When Entergy discovered small amounts of tritium in the water in three of 40 monitoring wells at its Indian Point nuclear plant north of New York City last week, it must have sent off pulsating political alarms in the New Orleans headquarters. The company is involved in a long-running battle with anti-nuclear and environmentalist activists, led by Democratic Gov. Andrew Cuomo, who have been trying to shut down the two-unit, 2,200-MW plant on the Hudson River. Cuomo has been in the Indian Point shut down camp at least since his days as attorney general, 2007-2010.
Indian Point’s opponents, who find its 45-mile proximity to New York City unacceptable, are opposing a license renewal for the 40-year-old, two-unit plant. The Cuomo administration is also arguing that Entergy should build closed-cycle cooling towers at Indian Point, a $2 billion proposition that could lead Entergy to close the plant, Cuomo’s objective.
The tritium leak is technically a tiny issue. The isotope is only slightly radioactive, emitting beta particles that don’t penetrate skin. Ingested or inhaled, it could cause problems. The levels that Entergy found were far below the threshold for informing the U.S. Nuclear Regulatory Commission or New York environmental regulators. Entergy, sensitized to the politics and bruised by a long-running tritium issue at the now-closed Vermont Yankee plant, blew the whistle on itself, a smart move.
But when it comes to political battles over Indian Point, Entergy has long been in the position of bringing a knife to a gun fight. Cuomo, son of legendary New York politician Mario Cuomo, has, among other assets, the bully pulpit and its megaphone as governor to steer the direction of the debate. Entergy has often been tone-deaf to politics concerning its nuclear plants, particularly the merchant units far from its home territory in the Mississippi River drainage.
Cuomo immediately pounced on the disclosure, describing the tritium as being present at “alarming levels,” whatever that might mean. Without directly charging that Entergy had done anything wrong, Cuomo issued a statement saying, “The latest failure at Indian Point is unacceptable and I have directed Department of Environmental Conservation Acting Commissioner Basil Seggos and Department of Health Commission Howard Zucker to fully investigate this incident and employ all available measures, including working with the Nuclear Regulatory Commission, to determine the extent of the release, its likely duration, cause and potential impacts to the environment and public health.”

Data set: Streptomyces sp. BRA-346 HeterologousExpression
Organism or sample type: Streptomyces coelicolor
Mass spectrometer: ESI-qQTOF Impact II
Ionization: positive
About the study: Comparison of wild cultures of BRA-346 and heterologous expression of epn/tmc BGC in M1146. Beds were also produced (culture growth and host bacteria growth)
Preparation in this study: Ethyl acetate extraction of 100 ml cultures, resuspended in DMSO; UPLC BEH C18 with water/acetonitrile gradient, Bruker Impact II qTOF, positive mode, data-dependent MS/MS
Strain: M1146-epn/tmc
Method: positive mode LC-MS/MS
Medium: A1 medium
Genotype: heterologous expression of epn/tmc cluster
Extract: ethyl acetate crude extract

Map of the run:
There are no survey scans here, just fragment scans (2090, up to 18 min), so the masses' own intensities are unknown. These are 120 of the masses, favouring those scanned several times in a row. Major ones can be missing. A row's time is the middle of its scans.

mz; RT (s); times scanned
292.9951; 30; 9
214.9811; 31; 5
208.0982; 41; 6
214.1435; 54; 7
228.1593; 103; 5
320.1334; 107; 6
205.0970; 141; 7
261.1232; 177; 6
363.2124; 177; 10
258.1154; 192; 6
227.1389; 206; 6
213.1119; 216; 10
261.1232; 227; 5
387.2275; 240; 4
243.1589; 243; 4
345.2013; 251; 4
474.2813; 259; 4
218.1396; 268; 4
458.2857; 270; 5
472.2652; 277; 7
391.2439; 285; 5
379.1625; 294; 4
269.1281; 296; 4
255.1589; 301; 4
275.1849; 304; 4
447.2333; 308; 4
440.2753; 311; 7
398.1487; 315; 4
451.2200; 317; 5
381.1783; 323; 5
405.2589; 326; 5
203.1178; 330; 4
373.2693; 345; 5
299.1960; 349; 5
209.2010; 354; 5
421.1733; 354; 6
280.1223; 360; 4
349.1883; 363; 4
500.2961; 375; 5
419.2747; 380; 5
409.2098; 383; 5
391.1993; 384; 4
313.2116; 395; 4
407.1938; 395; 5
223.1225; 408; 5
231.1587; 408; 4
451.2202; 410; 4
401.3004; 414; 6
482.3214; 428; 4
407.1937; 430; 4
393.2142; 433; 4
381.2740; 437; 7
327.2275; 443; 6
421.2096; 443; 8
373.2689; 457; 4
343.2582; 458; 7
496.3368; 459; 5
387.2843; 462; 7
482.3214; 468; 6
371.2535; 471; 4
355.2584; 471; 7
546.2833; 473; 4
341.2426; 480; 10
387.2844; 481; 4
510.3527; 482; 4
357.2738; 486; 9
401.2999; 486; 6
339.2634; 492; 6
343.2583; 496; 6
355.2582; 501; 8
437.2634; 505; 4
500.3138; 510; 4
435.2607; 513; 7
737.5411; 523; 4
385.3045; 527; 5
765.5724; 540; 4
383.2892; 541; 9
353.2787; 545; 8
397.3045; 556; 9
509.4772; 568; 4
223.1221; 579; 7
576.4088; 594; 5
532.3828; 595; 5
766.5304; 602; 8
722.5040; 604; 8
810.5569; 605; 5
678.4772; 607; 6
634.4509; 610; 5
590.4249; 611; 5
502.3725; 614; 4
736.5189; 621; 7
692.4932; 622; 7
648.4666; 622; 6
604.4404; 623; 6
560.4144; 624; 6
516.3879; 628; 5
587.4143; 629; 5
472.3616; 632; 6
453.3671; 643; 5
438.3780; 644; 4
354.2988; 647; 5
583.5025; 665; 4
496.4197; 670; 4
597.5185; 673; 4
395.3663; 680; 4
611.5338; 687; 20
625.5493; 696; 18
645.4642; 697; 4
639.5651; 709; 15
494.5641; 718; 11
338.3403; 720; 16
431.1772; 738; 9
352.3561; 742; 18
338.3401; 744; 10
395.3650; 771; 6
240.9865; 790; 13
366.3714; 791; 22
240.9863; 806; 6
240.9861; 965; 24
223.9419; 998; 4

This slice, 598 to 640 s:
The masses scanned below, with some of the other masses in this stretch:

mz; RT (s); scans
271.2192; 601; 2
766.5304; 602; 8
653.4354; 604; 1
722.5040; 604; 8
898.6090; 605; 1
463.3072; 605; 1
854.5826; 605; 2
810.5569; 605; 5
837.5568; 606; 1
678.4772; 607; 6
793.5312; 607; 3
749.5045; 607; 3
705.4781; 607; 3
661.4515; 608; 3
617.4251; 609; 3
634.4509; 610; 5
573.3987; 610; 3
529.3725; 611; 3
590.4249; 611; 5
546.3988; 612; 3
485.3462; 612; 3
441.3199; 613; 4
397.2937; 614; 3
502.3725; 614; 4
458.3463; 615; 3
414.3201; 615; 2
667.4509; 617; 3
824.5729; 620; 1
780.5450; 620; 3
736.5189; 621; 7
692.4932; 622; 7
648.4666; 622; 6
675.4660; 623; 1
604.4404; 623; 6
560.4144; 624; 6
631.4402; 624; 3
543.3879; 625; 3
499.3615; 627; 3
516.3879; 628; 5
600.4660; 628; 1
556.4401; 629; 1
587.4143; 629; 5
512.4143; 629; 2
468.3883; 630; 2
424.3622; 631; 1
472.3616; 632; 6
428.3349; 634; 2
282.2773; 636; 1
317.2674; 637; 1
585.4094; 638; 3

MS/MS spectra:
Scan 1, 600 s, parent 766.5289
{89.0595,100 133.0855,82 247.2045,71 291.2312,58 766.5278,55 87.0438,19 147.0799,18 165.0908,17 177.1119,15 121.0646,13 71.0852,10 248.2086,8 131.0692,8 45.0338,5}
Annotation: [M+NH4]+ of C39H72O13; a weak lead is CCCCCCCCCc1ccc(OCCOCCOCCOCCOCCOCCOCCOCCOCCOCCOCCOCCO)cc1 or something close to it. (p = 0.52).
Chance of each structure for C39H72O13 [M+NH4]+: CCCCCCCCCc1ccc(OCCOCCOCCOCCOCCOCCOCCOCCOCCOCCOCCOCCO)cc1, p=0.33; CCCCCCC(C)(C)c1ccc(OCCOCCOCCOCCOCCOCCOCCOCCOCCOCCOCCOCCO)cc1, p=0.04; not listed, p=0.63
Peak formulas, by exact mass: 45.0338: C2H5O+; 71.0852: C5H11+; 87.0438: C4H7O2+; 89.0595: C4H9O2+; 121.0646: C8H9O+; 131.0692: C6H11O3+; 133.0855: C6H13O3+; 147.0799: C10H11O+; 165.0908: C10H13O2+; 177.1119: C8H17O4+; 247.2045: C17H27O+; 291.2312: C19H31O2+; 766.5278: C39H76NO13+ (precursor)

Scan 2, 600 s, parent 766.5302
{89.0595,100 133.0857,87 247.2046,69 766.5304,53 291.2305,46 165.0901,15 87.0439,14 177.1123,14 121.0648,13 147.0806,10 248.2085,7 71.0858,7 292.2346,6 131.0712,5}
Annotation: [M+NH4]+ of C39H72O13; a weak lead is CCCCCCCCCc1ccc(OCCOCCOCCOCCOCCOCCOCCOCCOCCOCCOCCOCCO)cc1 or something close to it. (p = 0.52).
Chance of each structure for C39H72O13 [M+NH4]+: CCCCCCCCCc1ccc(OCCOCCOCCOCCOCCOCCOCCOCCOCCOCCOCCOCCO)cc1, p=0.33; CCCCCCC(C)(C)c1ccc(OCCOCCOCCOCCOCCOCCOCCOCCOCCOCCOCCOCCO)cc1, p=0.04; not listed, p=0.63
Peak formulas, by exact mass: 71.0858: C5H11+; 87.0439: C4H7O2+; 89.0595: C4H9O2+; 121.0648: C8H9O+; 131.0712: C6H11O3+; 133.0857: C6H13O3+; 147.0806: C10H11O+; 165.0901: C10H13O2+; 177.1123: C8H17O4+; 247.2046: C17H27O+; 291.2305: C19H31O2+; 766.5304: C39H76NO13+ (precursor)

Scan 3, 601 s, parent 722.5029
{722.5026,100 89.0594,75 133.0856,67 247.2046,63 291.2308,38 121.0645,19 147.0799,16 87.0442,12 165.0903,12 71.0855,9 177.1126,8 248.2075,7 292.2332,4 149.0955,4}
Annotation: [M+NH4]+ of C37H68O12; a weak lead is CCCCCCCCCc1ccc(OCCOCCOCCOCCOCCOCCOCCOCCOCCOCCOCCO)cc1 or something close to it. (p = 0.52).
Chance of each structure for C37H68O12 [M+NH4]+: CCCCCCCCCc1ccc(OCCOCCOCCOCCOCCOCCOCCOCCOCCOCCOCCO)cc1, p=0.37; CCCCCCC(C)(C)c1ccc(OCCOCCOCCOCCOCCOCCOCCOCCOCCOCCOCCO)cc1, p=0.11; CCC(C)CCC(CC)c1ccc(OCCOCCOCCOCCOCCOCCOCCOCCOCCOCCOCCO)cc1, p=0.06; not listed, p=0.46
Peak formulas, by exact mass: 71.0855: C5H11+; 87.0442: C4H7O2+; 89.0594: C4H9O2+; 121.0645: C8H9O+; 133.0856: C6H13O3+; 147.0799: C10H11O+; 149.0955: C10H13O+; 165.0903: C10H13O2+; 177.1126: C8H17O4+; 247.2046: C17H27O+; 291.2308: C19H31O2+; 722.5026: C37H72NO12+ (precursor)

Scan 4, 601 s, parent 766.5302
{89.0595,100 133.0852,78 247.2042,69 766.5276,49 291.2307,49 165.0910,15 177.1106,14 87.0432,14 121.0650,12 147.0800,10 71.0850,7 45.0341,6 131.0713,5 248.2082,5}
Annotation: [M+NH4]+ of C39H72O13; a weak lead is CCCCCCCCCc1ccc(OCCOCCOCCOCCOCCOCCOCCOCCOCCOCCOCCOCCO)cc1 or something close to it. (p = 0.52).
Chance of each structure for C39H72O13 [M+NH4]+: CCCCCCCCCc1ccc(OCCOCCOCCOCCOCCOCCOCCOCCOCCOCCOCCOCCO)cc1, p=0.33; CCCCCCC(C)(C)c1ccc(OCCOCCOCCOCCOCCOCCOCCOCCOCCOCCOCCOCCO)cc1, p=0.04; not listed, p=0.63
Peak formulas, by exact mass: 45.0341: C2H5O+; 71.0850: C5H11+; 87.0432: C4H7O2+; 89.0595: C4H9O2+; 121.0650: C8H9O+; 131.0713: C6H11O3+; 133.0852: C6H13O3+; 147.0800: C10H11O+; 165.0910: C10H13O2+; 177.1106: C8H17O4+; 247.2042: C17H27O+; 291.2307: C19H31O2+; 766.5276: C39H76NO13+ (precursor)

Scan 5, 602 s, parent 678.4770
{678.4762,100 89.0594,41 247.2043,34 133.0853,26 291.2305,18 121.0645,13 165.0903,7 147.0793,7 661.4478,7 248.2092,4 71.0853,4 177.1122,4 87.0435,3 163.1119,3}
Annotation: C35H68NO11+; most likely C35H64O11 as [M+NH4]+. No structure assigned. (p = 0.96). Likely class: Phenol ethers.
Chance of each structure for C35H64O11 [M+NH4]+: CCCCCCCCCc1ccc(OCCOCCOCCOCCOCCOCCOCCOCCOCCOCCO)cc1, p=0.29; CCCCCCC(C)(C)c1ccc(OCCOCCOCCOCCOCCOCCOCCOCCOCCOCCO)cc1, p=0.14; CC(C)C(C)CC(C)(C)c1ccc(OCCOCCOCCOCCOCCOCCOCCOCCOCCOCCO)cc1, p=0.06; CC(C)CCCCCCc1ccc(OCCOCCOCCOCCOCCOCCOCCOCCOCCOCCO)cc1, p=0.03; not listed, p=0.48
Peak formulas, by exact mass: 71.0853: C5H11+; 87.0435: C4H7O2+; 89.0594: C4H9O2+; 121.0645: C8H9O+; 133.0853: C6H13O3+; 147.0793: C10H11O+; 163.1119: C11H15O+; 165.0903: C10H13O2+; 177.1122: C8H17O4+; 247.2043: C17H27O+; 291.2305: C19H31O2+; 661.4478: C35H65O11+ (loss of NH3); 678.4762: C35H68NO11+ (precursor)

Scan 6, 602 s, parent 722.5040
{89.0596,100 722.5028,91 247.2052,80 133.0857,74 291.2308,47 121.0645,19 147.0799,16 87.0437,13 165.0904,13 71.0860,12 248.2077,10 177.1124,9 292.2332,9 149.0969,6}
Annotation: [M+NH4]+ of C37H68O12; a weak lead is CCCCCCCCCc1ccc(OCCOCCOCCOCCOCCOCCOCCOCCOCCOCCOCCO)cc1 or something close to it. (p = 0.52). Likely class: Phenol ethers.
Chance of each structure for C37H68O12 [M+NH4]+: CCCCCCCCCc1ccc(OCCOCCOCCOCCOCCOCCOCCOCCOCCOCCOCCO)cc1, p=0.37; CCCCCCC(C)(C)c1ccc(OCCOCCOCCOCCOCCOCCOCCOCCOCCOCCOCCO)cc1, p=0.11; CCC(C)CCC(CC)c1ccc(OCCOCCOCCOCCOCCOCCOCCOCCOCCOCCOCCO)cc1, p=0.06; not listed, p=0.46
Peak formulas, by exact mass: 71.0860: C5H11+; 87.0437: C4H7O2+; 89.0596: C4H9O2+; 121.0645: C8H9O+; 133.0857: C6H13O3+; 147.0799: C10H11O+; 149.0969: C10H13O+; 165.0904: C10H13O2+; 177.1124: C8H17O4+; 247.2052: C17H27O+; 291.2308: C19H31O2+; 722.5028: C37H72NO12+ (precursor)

Making no accusations, Cuomo hit all the right anxiety buttons: failure, investigate, environment, public health. As the Gizmodo web site noted, the tritium leak resonates with the recent news of lead in the water in Flint, Mich., and other cities, and a general concern about the state of U.S. infrastructure.
Entergy issued a statement, saying, “While elevated tritium in the ground on-site is not in accordance with our standards, there is no health or safety consequence to the public, and releases are more than a thousand times below federal permissible limits. The tritium did not affect any source of drinking water on-site or offsite.”
That’s not likely to reassure members of the general public in New York, although it is entirely accurate.
Seeming to undermine Entergy’s assurances, the NRC immediately announced that it is sending a radiation-protection specialist to Indian Point, the New York Times reported. The agency quoted NRC spokesman Neil Sheehan that the feds will “review the recent tritium leakage incident” and Entergy’s response. Sheehan said the contamination was not a threat to public health or the environment.
It is a political threat to Entergy’s continued operation of Indian Point.